New Home Sales Rose 15.2% in 2020

by Maurie Backman | Updated July 19, 2021 - First published on Feb. 2, 2021

Many or all of the products here are from our partners that pay us a commission. It’s how we make money. But our editorial integrity ensures our experts’ opinions aren’t influenced by compensation. Terms may apply to offers listed on this page.
A couple putting "sold" onto a house for sale sign.

Image source: Getty Images

Home sales exploded last year. But what does this year have in store?

2020 may have been a terrible year for the U.S. economy, but the housing market really soared. Sales of new single-family homes in December were 15.2% higher than they were a year prior, according to the U.S. Census Bureau and the Department of Housing and Urban Development.

The question is: Will the housing market cool off in 2021? Or will it stay hot?

Why the housing market may calm down in 2021

The primary factor driving home sales in 2020? Competitive mortgage rates.

Rates dropped substantially over the summer and have been sitting at or near historic lows ever since. That, in turn, prompted buyers to go out and snatch up properties.

There's a good chance mortgage rates will stay low for the remainder of 2021. The Federal Reserve recently announced it won't be shifting interest rates upward. The Fed doesn't set mortgage rates, but it does influence the direction they trend in. At the same time, buyers may start to get used to low mortgage rates. Once they recognize that good deals on home loans are here to stay, they may not rush to buy homes at such a rapid clip. As such, home sale figures could drop in 2021 compared to 2020's levels.

Should you plan to buy in 2021?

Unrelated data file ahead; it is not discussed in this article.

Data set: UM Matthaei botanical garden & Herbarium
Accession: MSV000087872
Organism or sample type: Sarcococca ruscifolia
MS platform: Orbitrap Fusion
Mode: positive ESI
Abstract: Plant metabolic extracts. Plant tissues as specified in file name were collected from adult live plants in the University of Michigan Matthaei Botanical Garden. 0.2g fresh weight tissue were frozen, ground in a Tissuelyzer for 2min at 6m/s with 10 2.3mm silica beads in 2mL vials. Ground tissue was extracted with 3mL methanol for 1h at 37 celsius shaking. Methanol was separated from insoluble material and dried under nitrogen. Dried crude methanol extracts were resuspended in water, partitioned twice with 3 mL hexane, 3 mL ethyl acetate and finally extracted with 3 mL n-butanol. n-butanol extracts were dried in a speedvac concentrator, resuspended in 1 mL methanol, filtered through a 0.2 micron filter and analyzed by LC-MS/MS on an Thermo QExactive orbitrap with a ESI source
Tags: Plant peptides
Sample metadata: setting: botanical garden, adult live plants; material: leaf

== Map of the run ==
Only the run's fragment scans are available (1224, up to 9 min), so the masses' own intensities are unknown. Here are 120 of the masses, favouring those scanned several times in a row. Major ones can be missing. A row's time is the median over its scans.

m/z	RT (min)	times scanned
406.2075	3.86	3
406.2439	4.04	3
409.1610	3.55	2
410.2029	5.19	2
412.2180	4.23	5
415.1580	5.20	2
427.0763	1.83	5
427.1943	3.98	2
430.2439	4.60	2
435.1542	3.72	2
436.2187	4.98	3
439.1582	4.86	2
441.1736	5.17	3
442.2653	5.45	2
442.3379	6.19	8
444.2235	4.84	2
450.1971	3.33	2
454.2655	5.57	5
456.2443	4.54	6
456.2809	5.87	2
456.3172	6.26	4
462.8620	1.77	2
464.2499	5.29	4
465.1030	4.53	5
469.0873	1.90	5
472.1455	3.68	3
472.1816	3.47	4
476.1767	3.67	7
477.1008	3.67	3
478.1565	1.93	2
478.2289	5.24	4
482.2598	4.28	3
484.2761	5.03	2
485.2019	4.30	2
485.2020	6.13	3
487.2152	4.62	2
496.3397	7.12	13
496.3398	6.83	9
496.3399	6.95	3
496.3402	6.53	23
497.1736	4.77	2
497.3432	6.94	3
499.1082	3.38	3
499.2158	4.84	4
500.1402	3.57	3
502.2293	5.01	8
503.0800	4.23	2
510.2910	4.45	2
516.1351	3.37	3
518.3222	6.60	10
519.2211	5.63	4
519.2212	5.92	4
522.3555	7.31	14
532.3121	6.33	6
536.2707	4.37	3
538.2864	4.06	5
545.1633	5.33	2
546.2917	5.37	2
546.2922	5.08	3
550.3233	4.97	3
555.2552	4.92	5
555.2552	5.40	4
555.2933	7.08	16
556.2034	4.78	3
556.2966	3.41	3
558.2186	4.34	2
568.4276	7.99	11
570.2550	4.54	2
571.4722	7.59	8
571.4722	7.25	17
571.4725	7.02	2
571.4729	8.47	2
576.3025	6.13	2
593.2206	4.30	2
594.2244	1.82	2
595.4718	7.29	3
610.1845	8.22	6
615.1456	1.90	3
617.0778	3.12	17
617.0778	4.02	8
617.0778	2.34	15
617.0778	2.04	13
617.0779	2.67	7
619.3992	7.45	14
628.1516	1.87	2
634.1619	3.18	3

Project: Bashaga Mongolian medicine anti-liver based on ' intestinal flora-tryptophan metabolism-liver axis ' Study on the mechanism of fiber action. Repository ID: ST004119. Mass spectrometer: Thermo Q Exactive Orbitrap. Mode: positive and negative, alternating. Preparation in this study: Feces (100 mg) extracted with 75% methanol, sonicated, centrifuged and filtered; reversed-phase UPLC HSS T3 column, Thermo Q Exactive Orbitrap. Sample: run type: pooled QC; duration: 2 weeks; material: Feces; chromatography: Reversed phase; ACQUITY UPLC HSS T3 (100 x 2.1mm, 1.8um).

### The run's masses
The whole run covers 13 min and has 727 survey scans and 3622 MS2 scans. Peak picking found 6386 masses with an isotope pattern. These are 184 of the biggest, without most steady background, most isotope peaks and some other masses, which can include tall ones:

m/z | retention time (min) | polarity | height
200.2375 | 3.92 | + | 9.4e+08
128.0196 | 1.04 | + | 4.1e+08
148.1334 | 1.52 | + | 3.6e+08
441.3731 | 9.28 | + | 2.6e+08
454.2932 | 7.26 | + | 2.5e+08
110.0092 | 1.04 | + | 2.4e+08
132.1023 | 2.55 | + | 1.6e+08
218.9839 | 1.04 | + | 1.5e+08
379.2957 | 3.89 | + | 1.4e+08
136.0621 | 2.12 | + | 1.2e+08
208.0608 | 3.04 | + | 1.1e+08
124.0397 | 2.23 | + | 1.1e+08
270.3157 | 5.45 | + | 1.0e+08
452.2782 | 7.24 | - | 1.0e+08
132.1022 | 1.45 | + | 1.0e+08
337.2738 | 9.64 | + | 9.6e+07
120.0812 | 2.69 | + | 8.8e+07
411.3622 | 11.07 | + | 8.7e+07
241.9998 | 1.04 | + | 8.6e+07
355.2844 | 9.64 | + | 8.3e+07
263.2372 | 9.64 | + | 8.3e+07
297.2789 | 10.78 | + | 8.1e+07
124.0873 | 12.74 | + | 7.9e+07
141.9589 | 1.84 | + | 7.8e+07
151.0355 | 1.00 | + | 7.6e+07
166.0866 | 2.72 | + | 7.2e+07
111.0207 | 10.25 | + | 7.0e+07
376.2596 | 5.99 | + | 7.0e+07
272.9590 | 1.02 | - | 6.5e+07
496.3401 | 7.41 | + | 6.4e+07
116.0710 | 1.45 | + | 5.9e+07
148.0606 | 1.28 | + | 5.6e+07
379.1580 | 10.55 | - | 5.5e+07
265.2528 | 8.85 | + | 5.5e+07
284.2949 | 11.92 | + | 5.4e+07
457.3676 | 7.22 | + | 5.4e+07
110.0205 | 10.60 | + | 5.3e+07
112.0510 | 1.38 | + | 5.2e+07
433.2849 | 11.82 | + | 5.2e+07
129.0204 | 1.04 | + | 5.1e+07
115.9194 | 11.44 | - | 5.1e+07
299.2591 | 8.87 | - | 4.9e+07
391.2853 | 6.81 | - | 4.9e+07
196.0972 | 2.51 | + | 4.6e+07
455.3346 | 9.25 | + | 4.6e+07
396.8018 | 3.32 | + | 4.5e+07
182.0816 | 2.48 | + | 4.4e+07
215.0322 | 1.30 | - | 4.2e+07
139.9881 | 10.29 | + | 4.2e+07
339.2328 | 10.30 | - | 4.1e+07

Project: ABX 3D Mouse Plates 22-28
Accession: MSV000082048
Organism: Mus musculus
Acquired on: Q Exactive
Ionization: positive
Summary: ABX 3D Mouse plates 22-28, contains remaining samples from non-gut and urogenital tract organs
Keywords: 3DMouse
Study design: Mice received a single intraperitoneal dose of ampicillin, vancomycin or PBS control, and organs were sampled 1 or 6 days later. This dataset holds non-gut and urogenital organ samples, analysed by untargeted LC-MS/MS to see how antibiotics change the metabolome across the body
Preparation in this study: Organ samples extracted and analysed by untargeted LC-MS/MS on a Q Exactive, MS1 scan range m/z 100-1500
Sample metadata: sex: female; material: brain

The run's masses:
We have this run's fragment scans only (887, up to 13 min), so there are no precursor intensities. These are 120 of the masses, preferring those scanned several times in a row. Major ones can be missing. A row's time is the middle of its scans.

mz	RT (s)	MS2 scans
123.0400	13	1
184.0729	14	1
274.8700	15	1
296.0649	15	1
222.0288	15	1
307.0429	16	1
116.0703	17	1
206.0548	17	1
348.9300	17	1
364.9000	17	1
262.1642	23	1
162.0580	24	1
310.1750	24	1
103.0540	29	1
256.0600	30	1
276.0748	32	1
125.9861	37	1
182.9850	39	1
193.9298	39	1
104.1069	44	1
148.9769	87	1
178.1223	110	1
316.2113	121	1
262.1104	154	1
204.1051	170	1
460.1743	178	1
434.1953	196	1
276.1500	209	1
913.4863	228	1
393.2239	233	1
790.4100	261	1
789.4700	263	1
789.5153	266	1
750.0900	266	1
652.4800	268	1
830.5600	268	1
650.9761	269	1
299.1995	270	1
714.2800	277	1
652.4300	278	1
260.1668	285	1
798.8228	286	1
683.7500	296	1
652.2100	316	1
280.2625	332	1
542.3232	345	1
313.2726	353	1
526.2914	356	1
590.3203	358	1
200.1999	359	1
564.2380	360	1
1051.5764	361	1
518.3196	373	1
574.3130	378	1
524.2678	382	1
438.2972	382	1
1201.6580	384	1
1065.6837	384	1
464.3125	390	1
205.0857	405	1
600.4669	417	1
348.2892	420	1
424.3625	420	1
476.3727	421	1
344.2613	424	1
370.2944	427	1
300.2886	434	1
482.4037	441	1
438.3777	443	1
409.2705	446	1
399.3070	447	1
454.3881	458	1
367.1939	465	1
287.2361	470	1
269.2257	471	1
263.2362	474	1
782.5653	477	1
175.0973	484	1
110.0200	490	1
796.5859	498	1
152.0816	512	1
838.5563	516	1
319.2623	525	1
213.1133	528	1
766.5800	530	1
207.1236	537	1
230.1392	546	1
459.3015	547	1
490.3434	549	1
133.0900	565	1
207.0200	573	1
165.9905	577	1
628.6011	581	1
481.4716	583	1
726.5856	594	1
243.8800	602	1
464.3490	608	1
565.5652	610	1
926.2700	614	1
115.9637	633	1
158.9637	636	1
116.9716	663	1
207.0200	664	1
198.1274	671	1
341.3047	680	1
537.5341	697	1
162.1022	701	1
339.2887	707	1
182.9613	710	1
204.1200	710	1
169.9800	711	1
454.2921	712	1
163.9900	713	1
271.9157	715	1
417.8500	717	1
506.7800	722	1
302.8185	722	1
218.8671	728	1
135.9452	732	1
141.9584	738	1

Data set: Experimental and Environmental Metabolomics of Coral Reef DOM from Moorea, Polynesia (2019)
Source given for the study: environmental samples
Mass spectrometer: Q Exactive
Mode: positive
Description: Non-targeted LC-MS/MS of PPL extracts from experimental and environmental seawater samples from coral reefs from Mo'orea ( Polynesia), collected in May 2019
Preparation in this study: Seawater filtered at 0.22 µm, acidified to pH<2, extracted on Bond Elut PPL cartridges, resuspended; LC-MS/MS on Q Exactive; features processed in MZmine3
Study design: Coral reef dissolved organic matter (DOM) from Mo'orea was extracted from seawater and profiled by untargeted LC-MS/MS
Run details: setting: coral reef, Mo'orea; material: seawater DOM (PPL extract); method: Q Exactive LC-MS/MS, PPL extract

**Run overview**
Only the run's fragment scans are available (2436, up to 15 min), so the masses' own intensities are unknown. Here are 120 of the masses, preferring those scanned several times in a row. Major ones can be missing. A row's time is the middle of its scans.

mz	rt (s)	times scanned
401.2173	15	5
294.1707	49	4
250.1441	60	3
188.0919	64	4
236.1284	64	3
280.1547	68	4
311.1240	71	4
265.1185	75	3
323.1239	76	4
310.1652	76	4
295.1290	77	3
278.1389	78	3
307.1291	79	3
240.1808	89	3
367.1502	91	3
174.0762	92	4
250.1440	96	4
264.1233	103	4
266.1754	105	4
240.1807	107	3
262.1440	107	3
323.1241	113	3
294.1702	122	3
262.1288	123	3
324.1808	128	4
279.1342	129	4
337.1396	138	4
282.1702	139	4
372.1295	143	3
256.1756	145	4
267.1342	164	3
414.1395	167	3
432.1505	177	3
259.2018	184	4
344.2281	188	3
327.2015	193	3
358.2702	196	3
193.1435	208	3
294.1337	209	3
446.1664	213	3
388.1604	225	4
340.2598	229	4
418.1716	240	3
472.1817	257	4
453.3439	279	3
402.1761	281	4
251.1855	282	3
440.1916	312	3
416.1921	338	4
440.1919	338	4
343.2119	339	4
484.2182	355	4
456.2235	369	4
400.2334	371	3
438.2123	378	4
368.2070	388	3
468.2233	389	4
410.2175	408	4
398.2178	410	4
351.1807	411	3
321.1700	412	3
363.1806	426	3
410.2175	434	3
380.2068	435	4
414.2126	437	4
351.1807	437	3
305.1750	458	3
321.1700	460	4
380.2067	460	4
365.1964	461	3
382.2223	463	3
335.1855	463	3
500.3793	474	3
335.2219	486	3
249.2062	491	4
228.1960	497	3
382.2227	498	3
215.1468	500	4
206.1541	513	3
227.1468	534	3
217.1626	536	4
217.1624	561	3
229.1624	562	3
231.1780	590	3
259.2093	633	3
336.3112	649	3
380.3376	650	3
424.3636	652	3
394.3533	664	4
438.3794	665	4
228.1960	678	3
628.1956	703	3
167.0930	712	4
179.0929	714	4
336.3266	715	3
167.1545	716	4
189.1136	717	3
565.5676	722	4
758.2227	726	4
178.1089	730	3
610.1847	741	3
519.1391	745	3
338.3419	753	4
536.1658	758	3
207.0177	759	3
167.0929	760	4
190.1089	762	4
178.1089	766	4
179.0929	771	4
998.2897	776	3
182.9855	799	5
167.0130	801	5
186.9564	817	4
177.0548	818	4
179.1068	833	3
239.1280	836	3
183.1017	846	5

Whether this year is a good time for you to buy will depend on a number of factors:

  • The average home price in your target neighborhood
  • The number of homes that are available for purchase
  • Your personal financial picture

Home prices

Home prices soared in 2020. The median sale price of a new home sold in December came in at $355,900. If homes in your target area remain overpriced in 2021, you may want to hold off a little longer.

Number of available homes

Similarly, many sellers kept their homes off the market in 2020. If low inventory persists, you may find you're unable to find a home that meets your needs. And while you could always settle, you may want to wait until more options become available.

Your personal finances

Finally, your personal finances should play a role in whether you pursue a home purchase or not. Before you apply for a mortgage, you should have a good credit score, a low debt-to-income ratio, and a steady job. You should also, ideally, have enough money on hand to make a 20% down payment (though there are other options, like an FHA loan, that allow you to put down much less on a home purchase).

Assess your situation to see if taking on the expense of a home is a good idea in the near term. If you're at all worried about your job or are still recovering from the impact of the pandemic, you may want to wait.

Housing costs can add up

Keep in mind that buying a home means paying for more than just principal and interest on a mortgage. It also means covering property taxes, insurance, maintenance, and repairs -- costs that can really add up.

It's too early to predict how the housing market will fare this year, but so far, mortgage rates have remained competitive. If rates stay that way, 2021 could very well end up beating 2020's numbers. On the other hand, if buyers push back on inflated home prices and poor selection, sales figures could drop substantially, regardless of how mortgage rates fare.

The Ascent's Best Mortgage Lender of 2022

Mortgage rates are on the rise — and fast. But they’re still relatively low by historical standards. So, if you want to take advantage of rates before they climb too high, you’ll want to find a lender who can help you secure the best rate possible.

That is where Better Mortgage comes in.

You can get pre-approved in as little as 3 minutes, with no hard credit check, and lock your rate at any time. Another plus? They don’t charge origination or lender fees (which can be as high as 2% of the loan amount for some lenders).

Read our free review

About the Author